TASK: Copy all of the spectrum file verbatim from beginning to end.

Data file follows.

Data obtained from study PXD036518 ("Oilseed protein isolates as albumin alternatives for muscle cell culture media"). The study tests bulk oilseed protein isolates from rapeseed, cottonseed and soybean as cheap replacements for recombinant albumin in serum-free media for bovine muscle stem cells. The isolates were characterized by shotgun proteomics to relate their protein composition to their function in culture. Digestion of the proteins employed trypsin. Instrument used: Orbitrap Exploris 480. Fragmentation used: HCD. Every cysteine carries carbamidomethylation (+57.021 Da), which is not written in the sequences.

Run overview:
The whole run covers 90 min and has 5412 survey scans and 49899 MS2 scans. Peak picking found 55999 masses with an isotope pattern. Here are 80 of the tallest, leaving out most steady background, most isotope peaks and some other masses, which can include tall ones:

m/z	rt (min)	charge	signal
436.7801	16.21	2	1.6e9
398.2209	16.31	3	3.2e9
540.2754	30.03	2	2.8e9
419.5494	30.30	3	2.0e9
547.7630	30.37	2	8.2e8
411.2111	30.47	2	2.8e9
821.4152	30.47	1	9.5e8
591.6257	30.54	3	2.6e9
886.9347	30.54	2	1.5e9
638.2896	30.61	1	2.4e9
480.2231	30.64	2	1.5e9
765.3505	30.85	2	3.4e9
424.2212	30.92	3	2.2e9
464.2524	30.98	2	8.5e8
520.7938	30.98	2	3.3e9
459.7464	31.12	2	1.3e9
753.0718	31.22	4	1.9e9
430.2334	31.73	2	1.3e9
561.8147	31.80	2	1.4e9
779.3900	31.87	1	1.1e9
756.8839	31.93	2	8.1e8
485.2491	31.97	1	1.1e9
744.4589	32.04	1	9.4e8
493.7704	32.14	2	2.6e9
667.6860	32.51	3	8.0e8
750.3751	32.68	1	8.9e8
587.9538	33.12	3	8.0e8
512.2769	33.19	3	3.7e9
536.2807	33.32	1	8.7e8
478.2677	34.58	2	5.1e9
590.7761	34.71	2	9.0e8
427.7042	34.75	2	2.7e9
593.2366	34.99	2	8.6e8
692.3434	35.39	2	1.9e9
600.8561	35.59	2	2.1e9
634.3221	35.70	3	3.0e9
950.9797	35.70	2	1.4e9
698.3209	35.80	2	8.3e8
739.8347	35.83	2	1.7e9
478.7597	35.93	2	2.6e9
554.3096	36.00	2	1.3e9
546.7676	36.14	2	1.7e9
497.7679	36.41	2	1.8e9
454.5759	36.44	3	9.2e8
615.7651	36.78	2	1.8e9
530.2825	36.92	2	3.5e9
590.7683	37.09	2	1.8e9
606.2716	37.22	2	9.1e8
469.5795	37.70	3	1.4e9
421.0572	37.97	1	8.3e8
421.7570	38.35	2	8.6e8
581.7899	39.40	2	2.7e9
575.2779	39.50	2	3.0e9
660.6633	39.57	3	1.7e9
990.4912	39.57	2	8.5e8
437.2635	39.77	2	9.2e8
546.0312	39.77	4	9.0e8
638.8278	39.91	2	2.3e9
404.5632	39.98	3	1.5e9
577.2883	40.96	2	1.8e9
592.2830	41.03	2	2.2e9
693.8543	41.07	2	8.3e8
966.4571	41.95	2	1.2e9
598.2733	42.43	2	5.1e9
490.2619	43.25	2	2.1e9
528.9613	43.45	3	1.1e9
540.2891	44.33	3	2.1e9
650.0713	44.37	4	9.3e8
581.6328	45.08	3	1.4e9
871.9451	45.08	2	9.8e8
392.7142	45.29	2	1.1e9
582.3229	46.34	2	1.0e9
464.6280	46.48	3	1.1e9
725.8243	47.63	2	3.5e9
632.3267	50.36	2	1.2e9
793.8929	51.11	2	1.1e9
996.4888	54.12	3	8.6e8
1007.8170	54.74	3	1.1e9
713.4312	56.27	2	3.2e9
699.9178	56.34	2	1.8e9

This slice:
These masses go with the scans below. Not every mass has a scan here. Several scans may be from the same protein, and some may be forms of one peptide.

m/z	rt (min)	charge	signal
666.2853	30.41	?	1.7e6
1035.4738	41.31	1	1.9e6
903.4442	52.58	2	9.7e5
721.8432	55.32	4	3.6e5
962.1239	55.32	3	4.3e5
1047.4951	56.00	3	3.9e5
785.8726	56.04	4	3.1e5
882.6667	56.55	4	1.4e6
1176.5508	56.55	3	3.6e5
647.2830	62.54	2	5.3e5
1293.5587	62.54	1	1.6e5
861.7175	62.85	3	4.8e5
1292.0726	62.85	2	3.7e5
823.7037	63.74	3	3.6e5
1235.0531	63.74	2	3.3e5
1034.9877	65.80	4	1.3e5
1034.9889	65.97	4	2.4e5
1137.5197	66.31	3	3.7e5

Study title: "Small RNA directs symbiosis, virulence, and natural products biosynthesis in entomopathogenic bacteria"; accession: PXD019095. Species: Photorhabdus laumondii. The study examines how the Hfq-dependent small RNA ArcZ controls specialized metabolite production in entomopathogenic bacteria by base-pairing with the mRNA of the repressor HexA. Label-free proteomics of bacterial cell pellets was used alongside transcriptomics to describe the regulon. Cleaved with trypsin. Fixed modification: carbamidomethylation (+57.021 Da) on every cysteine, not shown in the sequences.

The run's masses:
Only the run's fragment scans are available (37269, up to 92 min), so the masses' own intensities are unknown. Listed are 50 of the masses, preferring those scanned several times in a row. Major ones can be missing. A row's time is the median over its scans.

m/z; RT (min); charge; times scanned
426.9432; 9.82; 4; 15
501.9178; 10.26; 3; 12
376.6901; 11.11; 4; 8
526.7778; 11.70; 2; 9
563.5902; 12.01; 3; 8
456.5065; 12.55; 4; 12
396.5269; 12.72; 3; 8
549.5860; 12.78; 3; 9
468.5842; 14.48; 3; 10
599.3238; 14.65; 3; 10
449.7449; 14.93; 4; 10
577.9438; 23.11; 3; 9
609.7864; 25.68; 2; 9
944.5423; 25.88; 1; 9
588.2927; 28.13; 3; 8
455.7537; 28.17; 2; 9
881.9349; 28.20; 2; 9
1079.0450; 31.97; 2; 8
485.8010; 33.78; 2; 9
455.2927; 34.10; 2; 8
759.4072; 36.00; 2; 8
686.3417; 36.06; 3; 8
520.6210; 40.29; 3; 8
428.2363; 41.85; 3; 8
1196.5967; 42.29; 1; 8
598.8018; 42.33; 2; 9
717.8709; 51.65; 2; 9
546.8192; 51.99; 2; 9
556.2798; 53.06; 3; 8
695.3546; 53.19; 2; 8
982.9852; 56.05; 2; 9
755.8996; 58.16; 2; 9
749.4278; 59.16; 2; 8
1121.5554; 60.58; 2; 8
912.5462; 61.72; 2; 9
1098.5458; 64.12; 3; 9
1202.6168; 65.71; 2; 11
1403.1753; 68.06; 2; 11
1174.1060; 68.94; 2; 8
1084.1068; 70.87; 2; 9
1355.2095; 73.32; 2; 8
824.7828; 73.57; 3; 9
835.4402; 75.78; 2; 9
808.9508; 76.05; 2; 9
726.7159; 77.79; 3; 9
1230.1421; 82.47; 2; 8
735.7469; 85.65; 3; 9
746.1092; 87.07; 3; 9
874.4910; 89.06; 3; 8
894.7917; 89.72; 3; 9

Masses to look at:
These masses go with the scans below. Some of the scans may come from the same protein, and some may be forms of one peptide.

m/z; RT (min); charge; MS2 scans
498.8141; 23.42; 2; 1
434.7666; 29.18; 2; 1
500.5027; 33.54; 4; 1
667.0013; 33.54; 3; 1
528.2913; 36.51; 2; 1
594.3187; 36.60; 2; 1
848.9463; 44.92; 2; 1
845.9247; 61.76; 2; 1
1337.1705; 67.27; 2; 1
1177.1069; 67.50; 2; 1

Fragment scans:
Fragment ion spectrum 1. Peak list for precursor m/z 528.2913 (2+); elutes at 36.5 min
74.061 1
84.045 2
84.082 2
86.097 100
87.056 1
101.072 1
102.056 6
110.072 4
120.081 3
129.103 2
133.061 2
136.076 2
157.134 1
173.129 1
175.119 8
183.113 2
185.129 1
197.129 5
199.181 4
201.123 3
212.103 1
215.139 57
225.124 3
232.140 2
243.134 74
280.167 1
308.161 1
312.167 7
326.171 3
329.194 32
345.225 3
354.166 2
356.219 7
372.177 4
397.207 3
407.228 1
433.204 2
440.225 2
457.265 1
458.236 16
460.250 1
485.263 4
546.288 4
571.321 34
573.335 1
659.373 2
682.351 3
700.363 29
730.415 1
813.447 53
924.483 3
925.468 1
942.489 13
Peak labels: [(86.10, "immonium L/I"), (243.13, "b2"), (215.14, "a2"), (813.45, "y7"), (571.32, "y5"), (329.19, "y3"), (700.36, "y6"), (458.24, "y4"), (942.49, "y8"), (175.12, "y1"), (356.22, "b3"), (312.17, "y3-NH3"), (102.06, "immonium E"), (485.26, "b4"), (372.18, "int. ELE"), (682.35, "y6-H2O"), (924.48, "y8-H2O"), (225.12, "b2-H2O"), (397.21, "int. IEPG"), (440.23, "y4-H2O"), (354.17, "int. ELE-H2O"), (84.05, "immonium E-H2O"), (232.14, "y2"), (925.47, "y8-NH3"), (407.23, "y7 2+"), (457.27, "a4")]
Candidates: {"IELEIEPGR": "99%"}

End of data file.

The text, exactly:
Data obtained from study PXD036518 ("Oilseed protein isolates as albumin alternatives for muscle cell culture media"). The study tests bulk oilseed protein isolates from rapeseed, cottonseed and soybean as cheap replacements for recombinant albumin in serum-free media for bovine muscle stem cells. The isolates were characterized by shotgun proteomics to relate their protein composition to their function in culture. Digestion of the proteins employed trypsin. Instrument used: Orbitrap Exploris 480. Fragmentation used: HCD. Every cysteine carries carbamidomethylation (+57.021 Da), which is not written in the sequences.

Run overview:
The whole run covers 90 min and has 5412 survey scans and 49899 MS2 scans. Peak picking found 55999 masses with an isotope pattern. Here are 80 of the tallest, leaving out most steady background, most isotope peaks and some other masses, which can include tall ones:

m/z	rt (min)	charge	signal
436.7801	16.21	2	1.6e9
398.2209	16.31	3	3.2e9
540.2754	30.03	2	2.8e9
419.5494	30.30	3	2.0e9
547.7630	30.37	2	8.2e8
411.2111	30.47	2	2.8e9
821.4152	30.47	1	9.5e8
591.6257	30.54	3	2.6e9
886.9347	30.54	2	1.5e9
638.2896	30.61	1	2.4e9
480.2231	30.64	2	1.5e9
765.3505	30.85	2	3.4e9
424.2212	30.92	3	2.2e9
464.2524	30.98	2	8.5e8
520.7938	30.98	2	3.3e9
459.7464	31.12	2	1.3e9
753.0718	31.22	4	1.9e9
430.2334	31.73	2	1.3e9
561.8147	31.80	2	1.4e9
779.3900	31.87	1	1.1e9
756.8839	31.93	2	8.1e8
485.2491	31.97	1	1.1e9
744.4589	32.04	1	9.4e8
493.7704	32.14	2	2.6e9
667.6860	32.51	3	8.0e8
750.3751	32.68	1	8.9e8
587.9538	33.12	3	8.0e8
512.2769	33.19	3	3.7e9
536.2807	33.32	1	8.7e8
478.2677	34.58	2	5.1e9
590.7761	34.71	2	9.0e8
427.7042	34.75	2	2.7e9
593.2366	34.99	2	8.6e8
692.3434	35.39	2	1.9e9
600.8561	35.59	2	2.1e9
634.3221	35.70	3	3.0e9
950.9797	35.70	2	1.4e9
698.3209	35.80	2	8.3e8
739.8347	35.83	2	1.7e9
478.7597	35.93	2	2.6e9
554.3096	36.00	2	1.3e9
546.7676	36.14	2	1.7e9
497.7679	36.41	2	1.8e9
454.5759	36.44	3	9.2e8
615.7651	36.78	2	1.8e9
530.2825	36.92	2	3.5e9
590.7683	37.09	2	1.8e9
606.2716	37.22	2	9.1e8
469.5795	37.70	3	1.4e9
421.0572	37.97	1	8.3e8
421.7570	38.35	2	8.6e8
581.7899	39.40	2	2.7e9
575.2779	39.50	2	3.0e9
660.6633	39.57	3	1.7e9
990.4912	39.57	2	8.5e8
437.2635	39.77	2	9.2e8
546.0312	39.77	4	9.0e8
638.8278	39.91	2	2.3e9
404.5632	39.98	3	1.5e9
577.2883	40.96	2	1.8e9
592.2830	41.03	2	2.2e9
693.8543	41.07	2	8.3e8
966.4571	41.95	2	1.2e9
598.2733	42.43	2	5.1e9
490.2619	43.25	2	2.1e9
528.9613	43.45	3	1.1e9
540.2891	44.33	3	2.1e9
650.0713	44.37	4	9.3e8
581.6328	45.08	3	1.4e9
871.9451	45.08	2	9.8e8
392.7142	45.29	2	1.1e9
582.3229	46.34	2	1.0e9
464.6280	46.48	3	1.1e9
725.8243	47.63	2	3.5e9
632.3267	50.36	2	1.2e9
793.8929	51.11	2	1.1e9
996.4888	54.12	3	8.6e8
1007.8170	54.74	3	1.1e9
713.4312	56.27	2	3.2e9
699.9178	56.34	2	1.8e9

This slice:
These masses go with the scans below. Not every mass has a scan here. Several scans may be from the same protein, and some may be forms of one peptide.

m/z	rt (min)	charge	signal
666.2853	30.41	?	1.7e6
1035.4738	41.31	1	1.9e6
903.4442	52.58	2	9.7e5
721.8432	55.32	4	3.6e5
962.1239	55.32	3	4.3e5
1047.4951	56.00	3	3.9e5
785.8726	56.04	4	3.1e5
882.6667	56.55	4	1.4e6
1176.5508	56.55	3	3.6e5
647.2830	62.54	2	5.3e5
1293.5587	62.54	1	1.6e5
861.7175	62.85	3	4.8e5
1292.0726	62.85	2	3.7e5
823.7037	63.74	3	3.6e5
1235.0531	63.74	2	3.3e5
1034.9877	65.80	4	1.3e5
1034.9889	65.97	4	2.4e5
1137.5197	66.31	3	3.7e5

Study title: "Small RNA directs symbiosis, virulence, and natural products biosynthesis in entomopathogenic bacteria"; accession: PXD019095. Species: Photorhabdus laumondii. The study examines how the Hfq-dependent small RNA ArcZ controls specialized metabolite production in entomopathogenic bacteria by base-pairing with the mRNA of the repressor HexA. Label-free proteomics of bacterial cell pellets was used alongside transcriptomics to describe the regulon. Cleaved with trypsin. Fixed modification: carbamidomethylation (+57.021 Da) on every cysteine, not shown in the sequences.

The run's masses:
Only the run's fragment scans are available (37269, up to 92 min), so the masses' own intensities are unknown. Listed are 50 of the masses, preferring those scanned several times in a row. Major ones can be missing. A row's time is the median over its scans.

m/z; RT (min); charge; times scanned
426.9432; 9.82; 4; 15
501.9178; 10.26; 3; 12
376.6901; 11.11; 4; 8
526.7778; 11.70; 2; 9
563.5902; 12.01; 3; 8
456.5065; 12.55; 4; 12
396.5269; 12.72; 3; 8
549.5860; 12.78; 3; 9
468.5842; 14.48; 3; 10
599.3238; 14.65; 3; 10
449.7449; 14.93; 4; 10
577.9438; 23.11; 3; 9
609.7864; 25.68; 2; 9
944.5423; 25.88; 1; 9
588.2927; 28.13; 3; 8
455.7537; 28.17; 2; 9
881.9349; 28.20; 2; 9
1079.0450; 31.97; 2; 8
485.8010; 33.78; 2; 9
455.2927; 34.10; 2; 8
759.4072; 36.00; 2; 8
686.3417; 36.06; 3; 8
520.6210; 40.29; 3; 8
428.2363; 41.85; 3; 8
1196.5967; 42.29; 1; 8
598.8018; 42.33; 2; 9
717.8709; 51.65; 2; 9
546.8192; 51.99; 2; 9
556.2798; 53.06; 3; 8
695.3546; 53.19; 2; 8
982.9852; 56.05; 2; 9
755.8996; 58.16; 2; 9
749.4278; 59.16; 2; 8
1121.5554; 60.58; 2; 8
912.5462; 61.72; 2; 9
1098.5458; 64.12; 3; 9
1202.6168; 65.71; 2; 11
1403.1753; 68.06; 2; 11
1174.1060; 68.94; 2; 8
1084.1068; 70.87; 2; 9
1355.2095; 73.32; 2; 8
824.7828; 73.57; 3; 9
835.4402; 75.78; 2; 9
808.9508; 76.05; 2; 9
726.7159; 77.79; 3; 9
1230.1421; 82.47; 2; 8
735.7469; 85.65; 3; 9
746.1092; 87.07; 3; 9
874.4910; 89.06; 3; 8
894.7917; 89.72; 3; 9

Masses to look at:
These masses go with the scans below. Some of the scans may come from the same protein, and some may be forms of one peptide.

m/z; RT (min); charge; MS2 scans
498.8141; 23.42; 2; 1
434.7666; 29.18; 2; 1
500.5027; 33.54; 4; 1
667.0013; 33.54; 3; 1
528.2913; 36.51; 2; 1
594.3187; 36.60; 2; 1
848.9463; 44.92; 2; 1
845.9247; 61.76; 2; 1
1337.1705; 67.27; 2; 1
1177.1069; 67.50; 2; 1

Fragment scans:
Fragment ion spectrum 1. Peak list for precursor m/z 528.2913 (2+); elutes at 36.5 min
74.061 1
84.045 2
84.082 2
86.097 100
87.056 1
101.072 1
102.056 6
110.072 4
120.081 3
129.103 2
133.061 2
136.076 2
157.134 1
173.129 1
175.119 8
183.113 2
185.129 1
197.129 5
199.181 4
201.123 3
212.103 1
215.139 57
225.124 3
232.140 2
243.134 74
280.167 1
308.161 1
312.167 7
326.171 3
329.194 32
345.225 3
354.166 2
356.219 7
372.177 4
397.207 3
407.228 1
433.204 2
440.225 2
457.265 1
458.236 16
460.250 1
485.263 4
546.288 4
571.321 34
573.335 1
659.373 2
682.351 3
700.363 29
730.415 1
813.447 53
924.483 3
925.468 1
942.489 13
Peak labels: [(86.10, "immonium L/I"), (243.13, "b2"), (215.14, "a2"), (813.45, "y7"), (571.32, "y5"), (329.19, "y3"), (700.36, "y6"), (458.24, "y4"), (942.49, "y8"), (175.12, "y1"), (356.22, "b3"), (312.17, "y3-NH3"), (102.06, "immonium E"), (485.26, "b4"), (372.18, "int. ELE"), (682.35, "y6-H2O"), (924.48, "y8-H2O"), (225.12, "b2-H2O"), (397.21, "int. IEPG"), (440.23, "y4-H2O"), (354.17, "int. ELE-H2O"), (84.05, "immonium E-H2O"), (232.14, "y2"), (925.47, "y8-NH3"), (407.23, "y7 2+"), (457.27, "a4")]
Candidates: {"IELEIEPGR": "99%"}